Once the set of halfedges for the horizon is confirmed, we can form new faces with each of them and the eye. The result looks like the following (with some debug draws to show directions of halfedges):

Gilbert-Johnson-Keerthi Algorithm

With convex hull generated, we need a way to generate contact info. The GJK algorithm helps us do this. It tells us whether or not the collision happens and set up the foundation to get complete contact info.

Three methodologies are important for GJK. First is the Minkowski Difference. The concept remains the same as in 2D: if the Minkowski shape contains the origin, then two convex hulls collide.

Second, the Supporting Point. For convenience, I defined the SP in this case as the point with the most positive extension in some direction, a little different from the 2D case.

Third, the Simplex. As the algorithm finds us points approaching the origin gradually, the Simplex is where we decide that approaching direction. It is no more complex than a vector of points defining the vertices of simplex:

std::vector<Vector3> simplex_verts;

For example, the above convex is a Minkowski shape. The point D is a supporting point of one iteration, where the shape ADB is a simplex of one iteration. The video presented by Casey Muratori provided some great insights into this algorithm.

After all, this is what the process looks like:

But again, GJK solves the yes or no problem for us with some lack of contact details. We need the EPA to finish up.

Expanding Polytope Algorithm

EPA is an algorithm to get full contact info including the normal, the penetration depth and the point of contact. It starts from the simplex we ended up with GJK and expands that polytope into a convex hull until a threshold is met. Along the way, it maintains a supporting point P in the direction of the closest point from origin to the hull. When the algorithm stops, P gives us all contact info.

One may notice that this is very similar to the problem of Quickhull, as it requires deletions of old faces and adds new faces. The good thing is that we know the horizon beforehand given the simplex. So instead of defining a halfedge, EAP only requires an edge definition with face reference count to know if the edge is completely new, or still part of the shape as there is some face retaining it:

struct sEPAEdgeRef
	std::vector<Vector3> ends;
	int ref_count=0;

The article by Gino van den Bergen has a detailed look into EPA.

The process looks like this:

Note the contact info on the upper left when EPA finishes.

Some Math


The Feature in Computational Geometry differentiate the primitives that form shapes. It is important because now we need to differentiate from points to edges, edges to faces and faces to points in convex problems.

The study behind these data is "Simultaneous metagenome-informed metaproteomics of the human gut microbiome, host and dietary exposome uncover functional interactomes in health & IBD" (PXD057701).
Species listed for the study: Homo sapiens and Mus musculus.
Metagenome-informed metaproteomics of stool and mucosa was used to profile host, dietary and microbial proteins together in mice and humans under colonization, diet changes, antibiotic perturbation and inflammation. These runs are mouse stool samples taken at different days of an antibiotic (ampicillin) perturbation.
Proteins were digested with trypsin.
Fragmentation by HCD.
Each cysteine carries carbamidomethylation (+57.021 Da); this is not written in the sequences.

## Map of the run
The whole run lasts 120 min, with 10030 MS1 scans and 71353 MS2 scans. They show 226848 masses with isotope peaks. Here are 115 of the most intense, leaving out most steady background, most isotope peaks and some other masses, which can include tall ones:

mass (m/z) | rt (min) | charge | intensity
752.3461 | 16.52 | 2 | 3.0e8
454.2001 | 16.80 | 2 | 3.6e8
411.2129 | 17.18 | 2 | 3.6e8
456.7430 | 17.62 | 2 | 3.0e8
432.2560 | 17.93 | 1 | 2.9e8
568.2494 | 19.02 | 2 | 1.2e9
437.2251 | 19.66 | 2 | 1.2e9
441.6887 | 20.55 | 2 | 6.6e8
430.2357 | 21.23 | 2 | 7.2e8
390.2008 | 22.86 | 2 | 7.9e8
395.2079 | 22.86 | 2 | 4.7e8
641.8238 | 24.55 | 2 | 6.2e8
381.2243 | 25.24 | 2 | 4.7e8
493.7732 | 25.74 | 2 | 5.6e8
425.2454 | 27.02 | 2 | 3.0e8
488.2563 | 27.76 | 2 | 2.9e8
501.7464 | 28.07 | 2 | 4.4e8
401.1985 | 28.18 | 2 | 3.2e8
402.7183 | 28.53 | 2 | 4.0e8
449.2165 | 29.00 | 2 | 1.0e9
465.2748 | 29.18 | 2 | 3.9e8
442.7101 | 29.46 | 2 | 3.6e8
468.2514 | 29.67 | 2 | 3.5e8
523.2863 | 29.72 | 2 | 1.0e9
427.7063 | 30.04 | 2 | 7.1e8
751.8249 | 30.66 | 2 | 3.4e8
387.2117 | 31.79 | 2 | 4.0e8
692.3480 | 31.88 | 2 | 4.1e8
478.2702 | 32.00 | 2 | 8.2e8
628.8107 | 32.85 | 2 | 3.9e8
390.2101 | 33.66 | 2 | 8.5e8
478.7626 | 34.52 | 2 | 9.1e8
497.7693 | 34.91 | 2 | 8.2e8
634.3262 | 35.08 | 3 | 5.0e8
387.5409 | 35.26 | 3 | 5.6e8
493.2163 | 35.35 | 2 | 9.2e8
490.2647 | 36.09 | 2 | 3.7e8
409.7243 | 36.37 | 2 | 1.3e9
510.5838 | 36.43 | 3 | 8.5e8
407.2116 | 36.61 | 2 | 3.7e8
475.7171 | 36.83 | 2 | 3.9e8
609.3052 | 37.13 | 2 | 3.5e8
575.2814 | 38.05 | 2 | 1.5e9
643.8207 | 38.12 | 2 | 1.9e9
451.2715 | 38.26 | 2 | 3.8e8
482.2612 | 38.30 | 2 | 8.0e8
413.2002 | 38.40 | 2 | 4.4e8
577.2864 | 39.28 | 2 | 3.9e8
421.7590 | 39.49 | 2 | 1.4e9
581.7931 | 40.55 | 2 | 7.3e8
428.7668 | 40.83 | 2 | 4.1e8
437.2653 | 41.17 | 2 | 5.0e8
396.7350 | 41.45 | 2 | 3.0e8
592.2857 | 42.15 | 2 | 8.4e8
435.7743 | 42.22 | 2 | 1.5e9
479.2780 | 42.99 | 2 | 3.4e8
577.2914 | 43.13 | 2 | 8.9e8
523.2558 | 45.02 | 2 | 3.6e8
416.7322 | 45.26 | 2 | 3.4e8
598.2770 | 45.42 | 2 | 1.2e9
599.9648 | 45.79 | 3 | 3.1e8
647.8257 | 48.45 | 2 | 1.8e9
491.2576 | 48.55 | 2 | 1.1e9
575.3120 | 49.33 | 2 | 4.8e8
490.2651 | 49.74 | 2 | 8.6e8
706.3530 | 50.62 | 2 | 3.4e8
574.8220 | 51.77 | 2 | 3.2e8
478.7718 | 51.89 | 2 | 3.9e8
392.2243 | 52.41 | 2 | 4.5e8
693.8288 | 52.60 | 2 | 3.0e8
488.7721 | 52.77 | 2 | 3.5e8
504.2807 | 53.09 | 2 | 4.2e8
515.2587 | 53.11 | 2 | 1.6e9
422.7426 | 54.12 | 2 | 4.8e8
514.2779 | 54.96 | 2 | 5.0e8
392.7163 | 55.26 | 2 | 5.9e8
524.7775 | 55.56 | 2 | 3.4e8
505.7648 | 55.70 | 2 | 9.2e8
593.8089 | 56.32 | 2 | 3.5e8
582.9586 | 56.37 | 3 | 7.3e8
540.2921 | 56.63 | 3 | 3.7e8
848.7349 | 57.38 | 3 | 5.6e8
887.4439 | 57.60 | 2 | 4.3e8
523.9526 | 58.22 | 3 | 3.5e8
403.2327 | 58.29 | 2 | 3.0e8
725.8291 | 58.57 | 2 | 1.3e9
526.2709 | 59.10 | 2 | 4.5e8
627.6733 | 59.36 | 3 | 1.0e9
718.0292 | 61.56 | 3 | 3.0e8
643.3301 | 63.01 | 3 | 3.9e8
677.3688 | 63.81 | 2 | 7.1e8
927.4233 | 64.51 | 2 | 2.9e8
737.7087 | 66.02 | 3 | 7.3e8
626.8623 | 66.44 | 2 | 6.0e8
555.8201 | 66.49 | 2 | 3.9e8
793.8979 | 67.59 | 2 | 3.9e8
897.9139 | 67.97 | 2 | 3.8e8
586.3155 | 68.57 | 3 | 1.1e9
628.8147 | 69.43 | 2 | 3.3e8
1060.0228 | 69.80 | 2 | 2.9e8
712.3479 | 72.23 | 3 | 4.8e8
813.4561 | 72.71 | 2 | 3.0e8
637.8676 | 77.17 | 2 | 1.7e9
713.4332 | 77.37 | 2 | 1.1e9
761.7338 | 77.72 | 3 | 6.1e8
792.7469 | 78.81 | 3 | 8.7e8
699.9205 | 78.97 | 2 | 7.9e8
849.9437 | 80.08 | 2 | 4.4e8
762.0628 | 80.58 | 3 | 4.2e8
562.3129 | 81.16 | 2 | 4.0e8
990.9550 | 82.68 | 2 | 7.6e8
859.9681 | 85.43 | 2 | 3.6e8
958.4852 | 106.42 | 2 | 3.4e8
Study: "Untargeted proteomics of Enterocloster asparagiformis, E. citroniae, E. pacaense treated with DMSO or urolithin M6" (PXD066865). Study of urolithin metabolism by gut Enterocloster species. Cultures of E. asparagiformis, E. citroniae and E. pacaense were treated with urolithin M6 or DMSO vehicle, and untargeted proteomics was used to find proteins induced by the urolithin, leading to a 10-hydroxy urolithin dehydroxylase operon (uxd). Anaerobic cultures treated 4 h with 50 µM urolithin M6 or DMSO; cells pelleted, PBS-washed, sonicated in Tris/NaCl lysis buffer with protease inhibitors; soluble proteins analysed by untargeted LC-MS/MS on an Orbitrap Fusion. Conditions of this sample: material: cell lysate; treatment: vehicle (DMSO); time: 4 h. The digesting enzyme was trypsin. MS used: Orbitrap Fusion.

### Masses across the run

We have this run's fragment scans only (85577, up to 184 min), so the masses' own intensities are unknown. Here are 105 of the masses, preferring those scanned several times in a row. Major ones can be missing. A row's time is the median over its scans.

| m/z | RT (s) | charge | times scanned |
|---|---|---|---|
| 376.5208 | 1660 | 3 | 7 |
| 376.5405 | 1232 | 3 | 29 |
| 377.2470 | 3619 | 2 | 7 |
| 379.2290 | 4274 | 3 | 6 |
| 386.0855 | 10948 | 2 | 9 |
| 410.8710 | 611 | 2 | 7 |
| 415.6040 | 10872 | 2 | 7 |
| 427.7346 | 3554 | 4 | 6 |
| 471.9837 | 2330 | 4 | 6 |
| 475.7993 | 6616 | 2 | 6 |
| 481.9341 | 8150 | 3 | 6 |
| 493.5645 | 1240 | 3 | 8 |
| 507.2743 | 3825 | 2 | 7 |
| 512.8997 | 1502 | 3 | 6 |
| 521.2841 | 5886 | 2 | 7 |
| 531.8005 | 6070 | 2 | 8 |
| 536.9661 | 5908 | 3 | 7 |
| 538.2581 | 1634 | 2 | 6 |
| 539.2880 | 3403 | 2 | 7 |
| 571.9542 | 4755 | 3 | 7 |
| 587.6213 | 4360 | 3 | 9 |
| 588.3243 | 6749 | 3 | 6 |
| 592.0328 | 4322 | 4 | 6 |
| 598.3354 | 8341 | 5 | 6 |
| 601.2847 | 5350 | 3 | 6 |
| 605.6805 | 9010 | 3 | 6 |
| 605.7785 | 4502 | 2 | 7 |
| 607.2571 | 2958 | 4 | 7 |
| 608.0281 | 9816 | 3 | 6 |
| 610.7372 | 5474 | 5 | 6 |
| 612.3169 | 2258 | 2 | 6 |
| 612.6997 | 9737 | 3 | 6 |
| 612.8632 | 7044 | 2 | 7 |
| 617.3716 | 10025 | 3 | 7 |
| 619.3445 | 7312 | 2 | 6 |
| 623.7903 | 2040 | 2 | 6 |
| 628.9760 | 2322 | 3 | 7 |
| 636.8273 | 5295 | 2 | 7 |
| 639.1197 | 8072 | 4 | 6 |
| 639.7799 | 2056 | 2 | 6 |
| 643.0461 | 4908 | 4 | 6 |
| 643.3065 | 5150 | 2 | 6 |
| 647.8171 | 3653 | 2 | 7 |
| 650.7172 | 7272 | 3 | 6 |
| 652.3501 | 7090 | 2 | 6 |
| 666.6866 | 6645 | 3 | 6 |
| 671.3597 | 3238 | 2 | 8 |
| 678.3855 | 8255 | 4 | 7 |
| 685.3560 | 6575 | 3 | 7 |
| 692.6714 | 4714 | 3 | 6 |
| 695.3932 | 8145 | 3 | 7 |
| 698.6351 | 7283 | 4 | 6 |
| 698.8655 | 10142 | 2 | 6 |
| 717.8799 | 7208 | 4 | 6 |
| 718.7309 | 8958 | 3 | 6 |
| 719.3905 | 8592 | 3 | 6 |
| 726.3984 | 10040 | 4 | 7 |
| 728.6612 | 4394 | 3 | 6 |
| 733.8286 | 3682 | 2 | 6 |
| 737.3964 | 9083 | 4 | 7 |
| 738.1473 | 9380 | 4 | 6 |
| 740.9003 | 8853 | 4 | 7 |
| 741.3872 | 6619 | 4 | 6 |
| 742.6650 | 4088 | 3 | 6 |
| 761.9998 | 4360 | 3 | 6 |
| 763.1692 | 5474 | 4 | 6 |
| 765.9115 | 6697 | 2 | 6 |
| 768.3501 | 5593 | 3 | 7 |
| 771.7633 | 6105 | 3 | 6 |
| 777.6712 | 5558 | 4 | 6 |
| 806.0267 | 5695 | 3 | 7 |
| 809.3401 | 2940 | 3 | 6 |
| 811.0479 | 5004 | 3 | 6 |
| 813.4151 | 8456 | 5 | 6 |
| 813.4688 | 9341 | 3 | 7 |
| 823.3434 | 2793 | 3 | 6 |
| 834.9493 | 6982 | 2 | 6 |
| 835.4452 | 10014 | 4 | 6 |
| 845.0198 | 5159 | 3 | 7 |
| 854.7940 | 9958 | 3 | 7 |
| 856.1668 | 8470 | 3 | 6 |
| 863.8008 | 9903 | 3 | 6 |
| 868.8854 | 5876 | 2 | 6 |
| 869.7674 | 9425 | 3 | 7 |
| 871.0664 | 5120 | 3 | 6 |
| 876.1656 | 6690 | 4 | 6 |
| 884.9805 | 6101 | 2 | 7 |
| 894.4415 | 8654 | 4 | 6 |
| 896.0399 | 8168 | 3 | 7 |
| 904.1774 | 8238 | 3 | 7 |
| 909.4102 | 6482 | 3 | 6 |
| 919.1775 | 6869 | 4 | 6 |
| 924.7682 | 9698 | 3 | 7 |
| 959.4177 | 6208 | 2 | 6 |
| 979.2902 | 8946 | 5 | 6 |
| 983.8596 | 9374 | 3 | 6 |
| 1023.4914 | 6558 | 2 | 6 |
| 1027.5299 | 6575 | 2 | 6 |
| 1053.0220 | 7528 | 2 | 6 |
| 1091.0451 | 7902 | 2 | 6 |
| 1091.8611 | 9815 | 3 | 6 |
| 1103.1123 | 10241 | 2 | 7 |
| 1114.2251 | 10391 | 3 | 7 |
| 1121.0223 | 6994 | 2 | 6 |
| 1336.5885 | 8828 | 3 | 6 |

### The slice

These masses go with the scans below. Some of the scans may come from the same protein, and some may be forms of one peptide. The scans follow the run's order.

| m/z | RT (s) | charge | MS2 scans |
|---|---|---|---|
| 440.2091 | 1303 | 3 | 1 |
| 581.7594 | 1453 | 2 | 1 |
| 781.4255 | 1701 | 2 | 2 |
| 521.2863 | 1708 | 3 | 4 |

Take Quickhull for example. The hierarchy of features looks like:

class QHFeature
    eQHFeature m_id;
    Mesh* m_mesh = nullptr;

class QHVert : public QHFeature
    Vector3 vert;

class QHEdge : public QHFeature
    Vector3 v1;
    Vector3 v2;

class QHFace : public QHFeature
    std::vector<Vector3> verts;         // size of 3 or 4 size, vertices of face (triangle or quad)
    std::vector<QHVert*> conflicts;	// conflicting point list of the face, not face vertices
    HalfEdge* m_entry = nullptr;        // linked list entry for half edges

One application of this is the general closest point algorithm. Previously if we compute the distance from point to triangle, we think the triangle as a plane, and compute the distance from point to that plane. But for Quickhull, if the projection of point lies outside the triangle, the closest distance is now either formed with an edge or vertex, not the face/plane. 

The way we encode this sense of outside is to use the so-called Voronoi Region.

Voronoi Region

The Voronoi Region is defined to be the Feature a point projected to on the shape.

  • In the image, we say the Voronoi Region of P is the edge AC
  • Not any of the vertices A, B, or C, nor the face ABC
  • We code this with dot products plus barycentric coords
  • If the barycentric area of PAC is <= 0, we know P lies on edge AC at the very least
  • This way, I can successfully return a QHEdge, not QHVert or QHFace

Now that the problem with a triangle is solved, the one with tetrahedron is naturally solved (the triangle feature with the shortest distance).

The book Real-Time Collision Detection by Christer Ericson is a treasure with most math methods behind the huge topic of Collision Detection and will benefit anyone interested in this topic like me :).

Post Mortem

What went well

  • Improved a lot on 3D Math and Physics infrastructure of my Engine
  • Improved a lot on Debug Render system which is beneficial to many projects
  • Developed a mind with minimal assumptions among modules as the project became large

What went wrong

  • Spent too much time on validating Math. It was a necessary process but it could be done better if I could do it again.
  • Blocked by Renderer due to some legacy code issue and had to clear those blocks first
  • Too many techniques, too little time. Physics Engine is such an interesting but huge topic. There are so many methods I wish to implement but 4 months will not allow.

Action Plan

  • Before going for any Physics feature, plan a Math infrastructure testing pipeline and commit it
  • Keep the Renderer integrated and updated
  • Definitely extend this project in the future. Explore and improve on models. Continue reading literature on advanced Game Physics topics.